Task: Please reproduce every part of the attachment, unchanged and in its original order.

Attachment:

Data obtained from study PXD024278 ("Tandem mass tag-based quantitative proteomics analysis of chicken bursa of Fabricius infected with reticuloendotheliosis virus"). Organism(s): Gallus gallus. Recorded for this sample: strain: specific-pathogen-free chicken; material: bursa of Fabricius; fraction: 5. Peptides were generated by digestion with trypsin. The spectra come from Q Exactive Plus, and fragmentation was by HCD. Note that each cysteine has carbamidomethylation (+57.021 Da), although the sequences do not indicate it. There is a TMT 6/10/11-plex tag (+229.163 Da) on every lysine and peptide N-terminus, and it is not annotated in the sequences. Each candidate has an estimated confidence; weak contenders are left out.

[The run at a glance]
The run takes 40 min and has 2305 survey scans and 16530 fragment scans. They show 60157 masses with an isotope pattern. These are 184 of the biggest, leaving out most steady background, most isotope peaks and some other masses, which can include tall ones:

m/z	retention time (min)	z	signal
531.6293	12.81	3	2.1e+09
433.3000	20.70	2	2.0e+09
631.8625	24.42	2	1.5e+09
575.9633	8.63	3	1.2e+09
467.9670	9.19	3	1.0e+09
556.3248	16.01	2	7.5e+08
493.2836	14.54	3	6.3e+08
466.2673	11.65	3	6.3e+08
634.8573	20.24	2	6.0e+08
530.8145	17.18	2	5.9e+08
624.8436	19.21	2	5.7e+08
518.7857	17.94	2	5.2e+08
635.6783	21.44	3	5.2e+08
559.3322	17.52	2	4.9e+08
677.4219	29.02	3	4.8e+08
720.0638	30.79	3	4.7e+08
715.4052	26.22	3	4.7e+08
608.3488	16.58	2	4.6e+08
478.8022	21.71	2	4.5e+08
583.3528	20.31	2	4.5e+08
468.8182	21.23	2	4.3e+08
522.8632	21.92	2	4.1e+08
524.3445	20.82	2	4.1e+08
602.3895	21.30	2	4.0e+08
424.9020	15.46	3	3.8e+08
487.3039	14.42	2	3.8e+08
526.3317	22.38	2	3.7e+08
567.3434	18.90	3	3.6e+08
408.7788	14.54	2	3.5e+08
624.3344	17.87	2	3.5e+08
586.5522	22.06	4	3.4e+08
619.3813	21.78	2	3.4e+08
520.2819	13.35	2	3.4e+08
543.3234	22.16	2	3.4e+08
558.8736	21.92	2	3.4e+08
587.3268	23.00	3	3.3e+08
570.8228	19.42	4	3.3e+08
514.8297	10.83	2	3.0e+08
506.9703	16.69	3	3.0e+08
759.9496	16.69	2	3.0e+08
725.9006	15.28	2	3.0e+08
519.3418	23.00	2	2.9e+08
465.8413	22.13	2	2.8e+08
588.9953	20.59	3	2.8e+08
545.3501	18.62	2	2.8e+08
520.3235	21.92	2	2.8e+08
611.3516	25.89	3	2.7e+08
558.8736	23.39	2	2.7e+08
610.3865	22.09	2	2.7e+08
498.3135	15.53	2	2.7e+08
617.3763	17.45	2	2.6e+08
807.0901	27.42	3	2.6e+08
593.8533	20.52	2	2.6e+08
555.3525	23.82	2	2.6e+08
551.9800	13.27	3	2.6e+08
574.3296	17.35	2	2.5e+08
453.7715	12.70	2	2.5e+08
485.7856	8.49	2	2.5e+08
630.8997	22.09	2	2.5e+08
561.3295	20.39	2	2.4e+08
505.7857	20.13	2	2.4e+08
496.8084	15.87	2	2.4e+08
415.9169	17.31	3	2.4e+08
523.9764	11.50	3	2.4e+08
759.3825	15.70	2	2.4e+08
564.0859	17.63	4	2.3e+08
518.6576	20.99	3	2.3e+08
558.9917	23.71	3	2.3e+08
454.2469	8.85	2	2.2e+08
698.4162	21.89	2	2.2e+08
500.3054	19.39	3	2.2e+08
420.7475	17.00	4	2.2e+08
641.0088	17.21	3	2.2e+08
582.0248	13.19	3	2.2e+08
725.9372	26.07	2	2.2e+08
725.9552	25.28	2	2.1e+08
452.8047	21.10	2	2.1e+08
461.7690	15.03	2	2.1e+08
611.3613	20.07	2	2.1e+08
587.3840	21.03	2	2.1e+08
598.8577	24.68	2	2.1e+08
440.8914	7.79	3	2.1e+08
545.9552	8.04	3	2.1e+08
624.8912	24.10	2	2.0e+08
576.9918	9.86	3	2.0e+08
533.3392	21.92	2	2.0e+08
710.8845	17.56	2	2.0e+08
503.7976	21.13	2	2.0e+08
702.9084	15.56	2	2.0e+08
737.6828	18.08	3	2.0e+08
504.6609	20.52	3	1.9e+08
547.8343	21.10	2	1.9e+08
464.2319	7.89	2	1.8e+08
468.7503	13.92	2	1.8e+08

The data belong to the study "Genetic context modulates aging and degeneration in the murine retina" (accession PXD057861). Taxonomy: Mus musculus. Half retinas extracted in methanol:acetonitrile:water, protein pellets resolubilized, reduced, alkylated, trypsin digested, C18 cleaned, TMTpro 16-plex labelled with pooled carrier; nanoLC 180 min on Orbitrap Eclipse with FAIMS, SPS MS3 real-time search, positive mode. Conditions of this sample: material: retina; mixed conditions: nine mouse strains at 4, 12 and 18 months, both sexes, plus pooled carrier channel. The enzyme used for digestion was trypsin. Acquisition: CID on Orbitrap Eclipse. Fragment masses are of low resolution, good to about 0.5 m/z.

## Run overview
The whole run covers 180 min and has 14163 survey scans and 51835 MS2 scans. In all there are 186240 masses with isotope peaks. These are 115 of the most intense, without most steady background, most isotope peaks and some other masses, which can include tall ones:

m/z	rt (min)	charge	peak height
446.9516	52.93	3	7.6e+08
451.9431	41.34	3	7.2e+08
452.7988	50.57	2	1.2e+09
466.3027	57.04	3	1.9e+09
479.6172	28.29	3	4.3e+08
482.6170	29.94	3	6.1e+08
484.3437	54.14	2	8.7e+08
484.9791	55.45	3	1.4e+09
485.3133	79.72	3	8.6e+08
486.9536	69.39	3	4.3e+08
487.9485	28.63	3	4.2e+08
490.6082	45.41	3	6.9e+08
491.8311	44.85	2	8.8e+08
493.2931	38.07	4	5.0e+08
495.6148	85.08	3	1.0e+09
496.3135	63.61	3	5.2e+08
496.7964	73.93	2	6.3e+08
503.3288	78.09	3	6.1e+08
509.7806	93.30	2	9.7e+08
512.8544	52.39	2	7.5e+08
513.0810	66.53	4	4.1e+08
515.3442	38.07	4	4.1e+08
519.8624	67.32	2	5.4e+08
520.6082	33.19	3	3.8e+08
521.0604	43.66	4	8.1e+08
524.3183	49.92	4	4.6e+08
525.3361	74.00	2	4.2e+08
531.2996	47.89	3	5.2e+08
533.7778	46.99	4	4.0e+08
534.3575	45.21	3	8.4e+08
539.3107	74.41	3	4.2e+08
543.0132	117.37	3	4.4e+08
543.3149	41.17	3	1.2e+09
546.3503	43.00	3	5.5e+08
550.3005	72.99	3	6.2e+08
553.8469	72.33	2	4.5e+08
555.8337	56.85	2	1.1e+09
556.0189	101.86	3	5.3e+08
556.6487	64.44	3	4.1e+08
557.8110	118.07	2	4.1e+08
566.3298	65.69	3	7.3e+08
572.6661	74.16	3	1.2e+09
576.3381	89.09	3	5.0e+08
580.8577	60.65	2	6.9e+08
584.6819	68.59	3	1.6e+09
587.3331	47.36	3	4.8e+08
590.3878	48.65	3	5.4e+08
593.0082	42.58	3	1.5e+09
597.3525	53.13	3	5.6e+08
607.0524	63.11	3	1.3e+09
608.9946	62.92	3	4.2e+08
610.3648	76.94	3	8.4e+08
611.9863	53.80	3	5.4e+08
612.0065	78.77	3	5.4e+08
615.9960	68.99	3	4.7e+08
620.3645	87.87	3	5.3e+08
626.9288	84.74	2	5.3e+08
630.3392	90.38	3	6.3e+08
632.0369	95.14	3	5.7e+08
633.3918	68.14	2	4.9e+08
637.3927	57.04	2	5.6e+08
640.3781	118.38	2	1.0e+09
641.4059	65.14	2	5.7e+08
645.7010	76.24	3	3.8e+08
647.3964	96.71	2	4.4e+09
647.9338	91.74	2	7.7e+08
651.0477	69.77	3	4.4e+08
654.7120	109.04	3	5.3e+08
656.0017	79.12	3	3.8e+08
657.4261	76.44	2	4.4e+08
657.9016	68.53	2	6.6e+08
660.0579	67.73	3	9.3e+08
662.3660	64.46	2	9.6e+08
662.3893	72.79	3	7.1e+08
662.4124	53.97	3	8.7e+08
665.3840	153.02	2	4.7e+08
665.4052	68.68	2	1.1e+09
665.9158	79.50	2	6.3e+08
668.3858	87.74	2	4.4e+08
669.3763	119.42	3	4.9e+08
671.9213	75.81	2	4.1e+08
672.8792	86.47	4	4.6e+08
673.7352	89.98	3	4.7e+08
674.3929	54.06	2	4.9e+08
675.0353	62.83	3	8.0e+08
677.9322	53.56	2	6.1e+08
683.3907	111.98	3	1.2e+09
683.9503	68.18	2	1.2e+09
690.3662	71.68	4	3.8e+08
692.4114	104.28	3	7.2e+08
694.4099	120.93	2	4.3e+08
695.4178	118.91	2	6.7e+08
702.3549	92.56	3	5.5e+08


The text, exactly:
Data obtained from study PXD024278 ("Tandem mass tag-based quantitative proteomics analysis of chicken bursa of Fabricius infected with reticuloendotheliosis virus"). Organism(s): Gallus gallus. Recorded for this sample: strain: specific-pathogen-free chicken; material: bursa of Fabricius; fraction: 5. Peptides were generated by digestion with trypsin. The spectra come from Q Exactive Plus, and fragmentation was by HCD. Note that each cysteine has carbamidomethylation (+57.021 Da), although the sequences do not indicate it. There is a TMT 6/10/11-plex tag (+229.163 Da) on every lysine and peptide N-terminus, and it is not annotated in the sequences. Each candidate has an estimated confidence; weak contenders are left out.

[The run at a glance]
The run takes 40 min and has 2305 survey scans and 16530 fragment scans. They show 60157 masses with an isotope pattern. These are 184 of the biggest, leaving out most steady background, most isotope peaks and some other masses, which can include tall ones:

m/z	retention time (min)	z	signal
531.6293	12.81	3	2.1e+09
433.3000	20.70	2	2.0e+09
631.8625	24.42	2	1.5e+09
575.9633	8.63	3	1.2e+09
467.9670	9.19	3	1.0e+09
556.3248	16.01	2	7.5e+08
493.2836	14.54	3	6.3e+08
466.2673	11.65	3	6.3e+08
634.8573	20.24	2	6.0e+08
530.8145	17.18	2	5.9e+08
624.8436	19.21	2	5.7e+08
518.7857	17.94	2	5.2e+08
635.6783	21.44	3	5.2e+08
559.3322	17.52	2	4.9e+08
677.4219	29.02	3	4.8e+08
720.0638	30.79	3	4.7e+08
715.4052	26.22	3	4.7e+08
608.3488	16.58	2	4.6e+08
478.8022	21.71	2	4.5e+08
583.3528	20.31	2	4.5e+08
468.8182	21.23	2	4.3e+08
522.8632	21.92	2	4.1e+08
524.3445	20.82	2	4.1e+08
602.3895	21.30	2	4.0e+08
424.9020	15.46	3	3.8e+08
487.3039	14.42	2	3.8e+08
526.3317	22.38	2	3.7e+08
567.3434	18.90	3	3.6e+08
408.7788	14.54	2	3.5e+08
624.3344	17.87	2	3.5e+08
586.5522	22.06	4	3.4e+08
619.3813	21.78	2	3.4e+08
520.2819	13.35	2	3.4e+08
543.3234	22.16	2	3.4e+08
558.8736	21.92	2	3.4e+08
587.3268	23.00	3	3.3e+08
570.8228	19.42	4	3.3e+08
514.8297	10.83	2	3.0e+08
506.9703	16.69	3	3.0e+08
759.9496	16.69	2	3.0e+08
725.9006	15.28	2	3.0e+08
519.3418	23.00	2	2.9e+08
465.8413	22.13	2	2.8e+08
588.9953	20.59	3	2.8e+08
545.3501	18.62	2	2.8e+08
520.3235	21.92	2	2.8e+08
611.3516	25.89	3	2.7e+08
558.8736	23.39	2	2.7e+08
610.3865	22.09	2	2.7e+08
498.3135	15.53	2	2.7e+08
617.3763	17.45	2	2.6e+08
807.0901	27.42	3	2.6e+08
593.8533	20.52	2	2.6e+08
555.3525	23.82	2	2.6e+08
551.9800	13.27	3	2.6e+08
574.3296	17.35	2	2.5e+08
453.7715	12.70	2	2.5e+08
485.7856	8.49	2	2.5e+08
630.8997	22.09	2	2.5e+08
561.3295	20.39	2	2.4e+08
505.7857	20.13	2	2.4e+08
496.8084	15.87	2	2.4e+08
415.9169	17.31	3	2.4e+08
523.9764	11.50	3	2.4e+08
759.3825	15.70	2	2.4e+08
564.0859	17.63	4	2.3e+08
518.6576	20.99	3	2.3e+08
558.9917	23.71	3	2.3e+08
454.2469	8.85	2	2.2e+08
698.4162	21.89	2	2.2e+08
500.3054	19.39	3	2.2e+08
420.7475	17.00	4	2.2e+08
641.0088	17.21	3	2.2e+08
582.0248	13.19	3	2.2e+08
725.9372	26.07	2	2.2e+08
725.9552	25.28	2	2.1e+08
452.8047	21.10	2	2.1e+08
461.7690	15.03	2	2.1e+08
611.3613	20.07	2	2.1e+08
587.3840	21.03	2	2.1e+08
598.8577	24.68	2	2.1e+08
440.8914	7.79	3	2.1e+08
545.9552	8.04	3	2.1e+08
624.8912	24.10	2	2.0e+08
576.9918	9.86	3	2.0e+08
533.3392	21.92	2	2.0e+08
710.8845	17.56	2	2.0e+08
503.7976	21.13	2	2.0e+08
702.9084	15.56	2	2.0e+08
737.6828	18.08	3	2.0e+08
504.6609	20.52	3	1.9e+08
547.8343	21.10	2	1.9e+08
464.2319	7.89	2	1.8e+08
468.7503	13.92	2	1.8e+08

The data belong to the study "Genetic context modulates aging and degeneration in the murine retina" (accession PXD057861). Taxonomy: Mus musculus. Half retinas extracted in methanol:acetonitrile:water, protein pellets resolubilized, reduced, alkylated, trypsin digested, C18 cleaned, TMTpro 16-plex labelled with pooled carrier; nanoLC 180 min on Orbitrap Eclipse with FAIMS, SPS MS3 real-time search, positive mode. Conditions of this sample: material: retina; mixed conditions: nine mouse strains at 4, 12 and 18 months, both sexes, plus pooled carrier channel. The enzyme used for digestion was trypsin. Acquisition: CID on Orbitrap Eclipse. Fragment masses are of low resolution, good to about 0.5 m/z.

## Run overview
The whole run covers 180 min and has 14163 survey scans and 51835 MS2 scans. In all there are 186240 masses with isotope peaks. These are 115 of the most intense, without most steady background, most isotope peaks and some other masses, which can include tall ones:

m/z	rt (min)	charge	peak height
446.9516	52.93	3	7.6e+08
451.9431	41.34	3	7.2e+08
452.7988	50.57	2	1.2e+09
466.3027	57.04	3	1.9e+09
479.6172	28.29	3	4.3e+08
482.6170	29.94	3	6.1e+08
484.3437	54.14	2	8.7e+08
484.9791	55.45	3	1.4e+09
485.3133	79.72	3	8.6e+08
486.9536	69.39	3	4.3e+08
487.9485	28.63	3	4.2e+08
490.6082	45.41	3	6.9e+08
491.8311	44.85	2	8.8e+08
493.2931	38.07	4	5.0e+08
495.6148	85.08	3	1.0e+09
496.3135	63.61	3	5.2e+08
496.7964	73.93	2	6.3e+08
503.3288	78.09	3	6.1e+08
509.7806	93.30	2	9.7e+08
512.8544	52.39	2	7.5e+08
513.0810	66.53	4	4.1e+08
515.3442	38.07	4	4.1e+08
519.8624	67.32	2	5.4e+08
520.6082	33.19	3	3.8e+08
521.0604	43.66	4	8.1e+08
524.3183	49.92	4	4.6e+08
525.3361	74.00	2	4.2e+08
531.2996	47.89	3	5.2e+08
533.7778	46.99	4	4.0e+08
534.3575	45.21	3	8.4e+08
539.3107	74.41	3	4.2e+08
543.0132	117.37	3	4.4e+08
543.3149	41.17	3	1.2e+09
546.3503	43.00	3	5.5e+08
550.3005	72.99	3	6.2e+08
553.8469	72.33	2	4.5e+08
555.8337	56.85	2	1.1e+09
556.0189	101.86	3	5.3e+08
556.6487	64.44	3	4.1e+08
557.8110	118.07	2	4.1e+08
566.3298	65.69	3	7.3e+08
572.6661	74.16	3	1.2e+09
576.3381	89.09	3	5.0e+08
580.8577	60.65	2	6.9e+08
584.6819	68.59	3	1.6e+09
587.3331	47.36	3	4.8e+08
590.3878	48.65	3	5.4e+08
593.0082	42.58	3	1.5e+09
597.3525	53.13	3	5.6e+08
607.0524	63.11	3	1.3e+09
608.9946	62.92	3	4.2e+08
610.3648	76.94	3	8.4e+08
611.9863	53.80	3	5.4e+08
612.0065	78.77	3	5.4e+08
615.9960	68.99	3	4.7e+08
620.3645	87.87	3	5.3e+08
626.9288	84.74	2	5.3e+08
630.3392	90.38	3	6.3e+08
632.0369	95.14	3	5.7e+08
633.3918	68.14	2	4.9e+08
637.3927	57.04	2	5.6e+08
640.3781	118.38	2	1.0e+09
641.4059	65.14	2	5.7e+08
645.7010	76.24	3	3.8e+08
647.3964	96.71	2	4.4e+09
647.9338	91.74	2	7.7e+08
651.0477	69.77	3	4.4e+08
654.7120	109.04	3	5.3e+08
656.0017	79.12	3	3.8e+08
657.4261	76.44	2	4.4e+08
657.9016	68.53	2	6.6e+08
660.0579	67.73	3	9.3e+08
662.3660	64.46	2	9.6e+08
662.3893	72.79	3	7.1e+08
662.4124	53.97	3	8.7e+08
665.3840	153.02	2	4.7e+08
665.4052	68.68	2	1.1e+09
665.9158	79.50	2	6.3e+08
668.3858	87.74	2	4.4e+08
669.3763	119.42	3	4.9e+08
671.9213	75.81	2	4.1e+08
672.8792	86.47	4	4.6e+08
673.7352	89.98	3	4.7e+08
674.3929	54.06	2	4.9e+08
675.0353	62.83	3	8.0e+08
677.9322	53.56	2	6.1e+08
683.3907	111.98	3	1.2e+09
683.9503	68.18	2	1.2e+09
690.3662	71.68	4	3.8e+08
692.4114	104.28	3	7.2e+08
694.4099	120.93	2	4.3e+08
695.4178	118.91	2	6.7e+08
702.3549	92.56	3	5.5e+08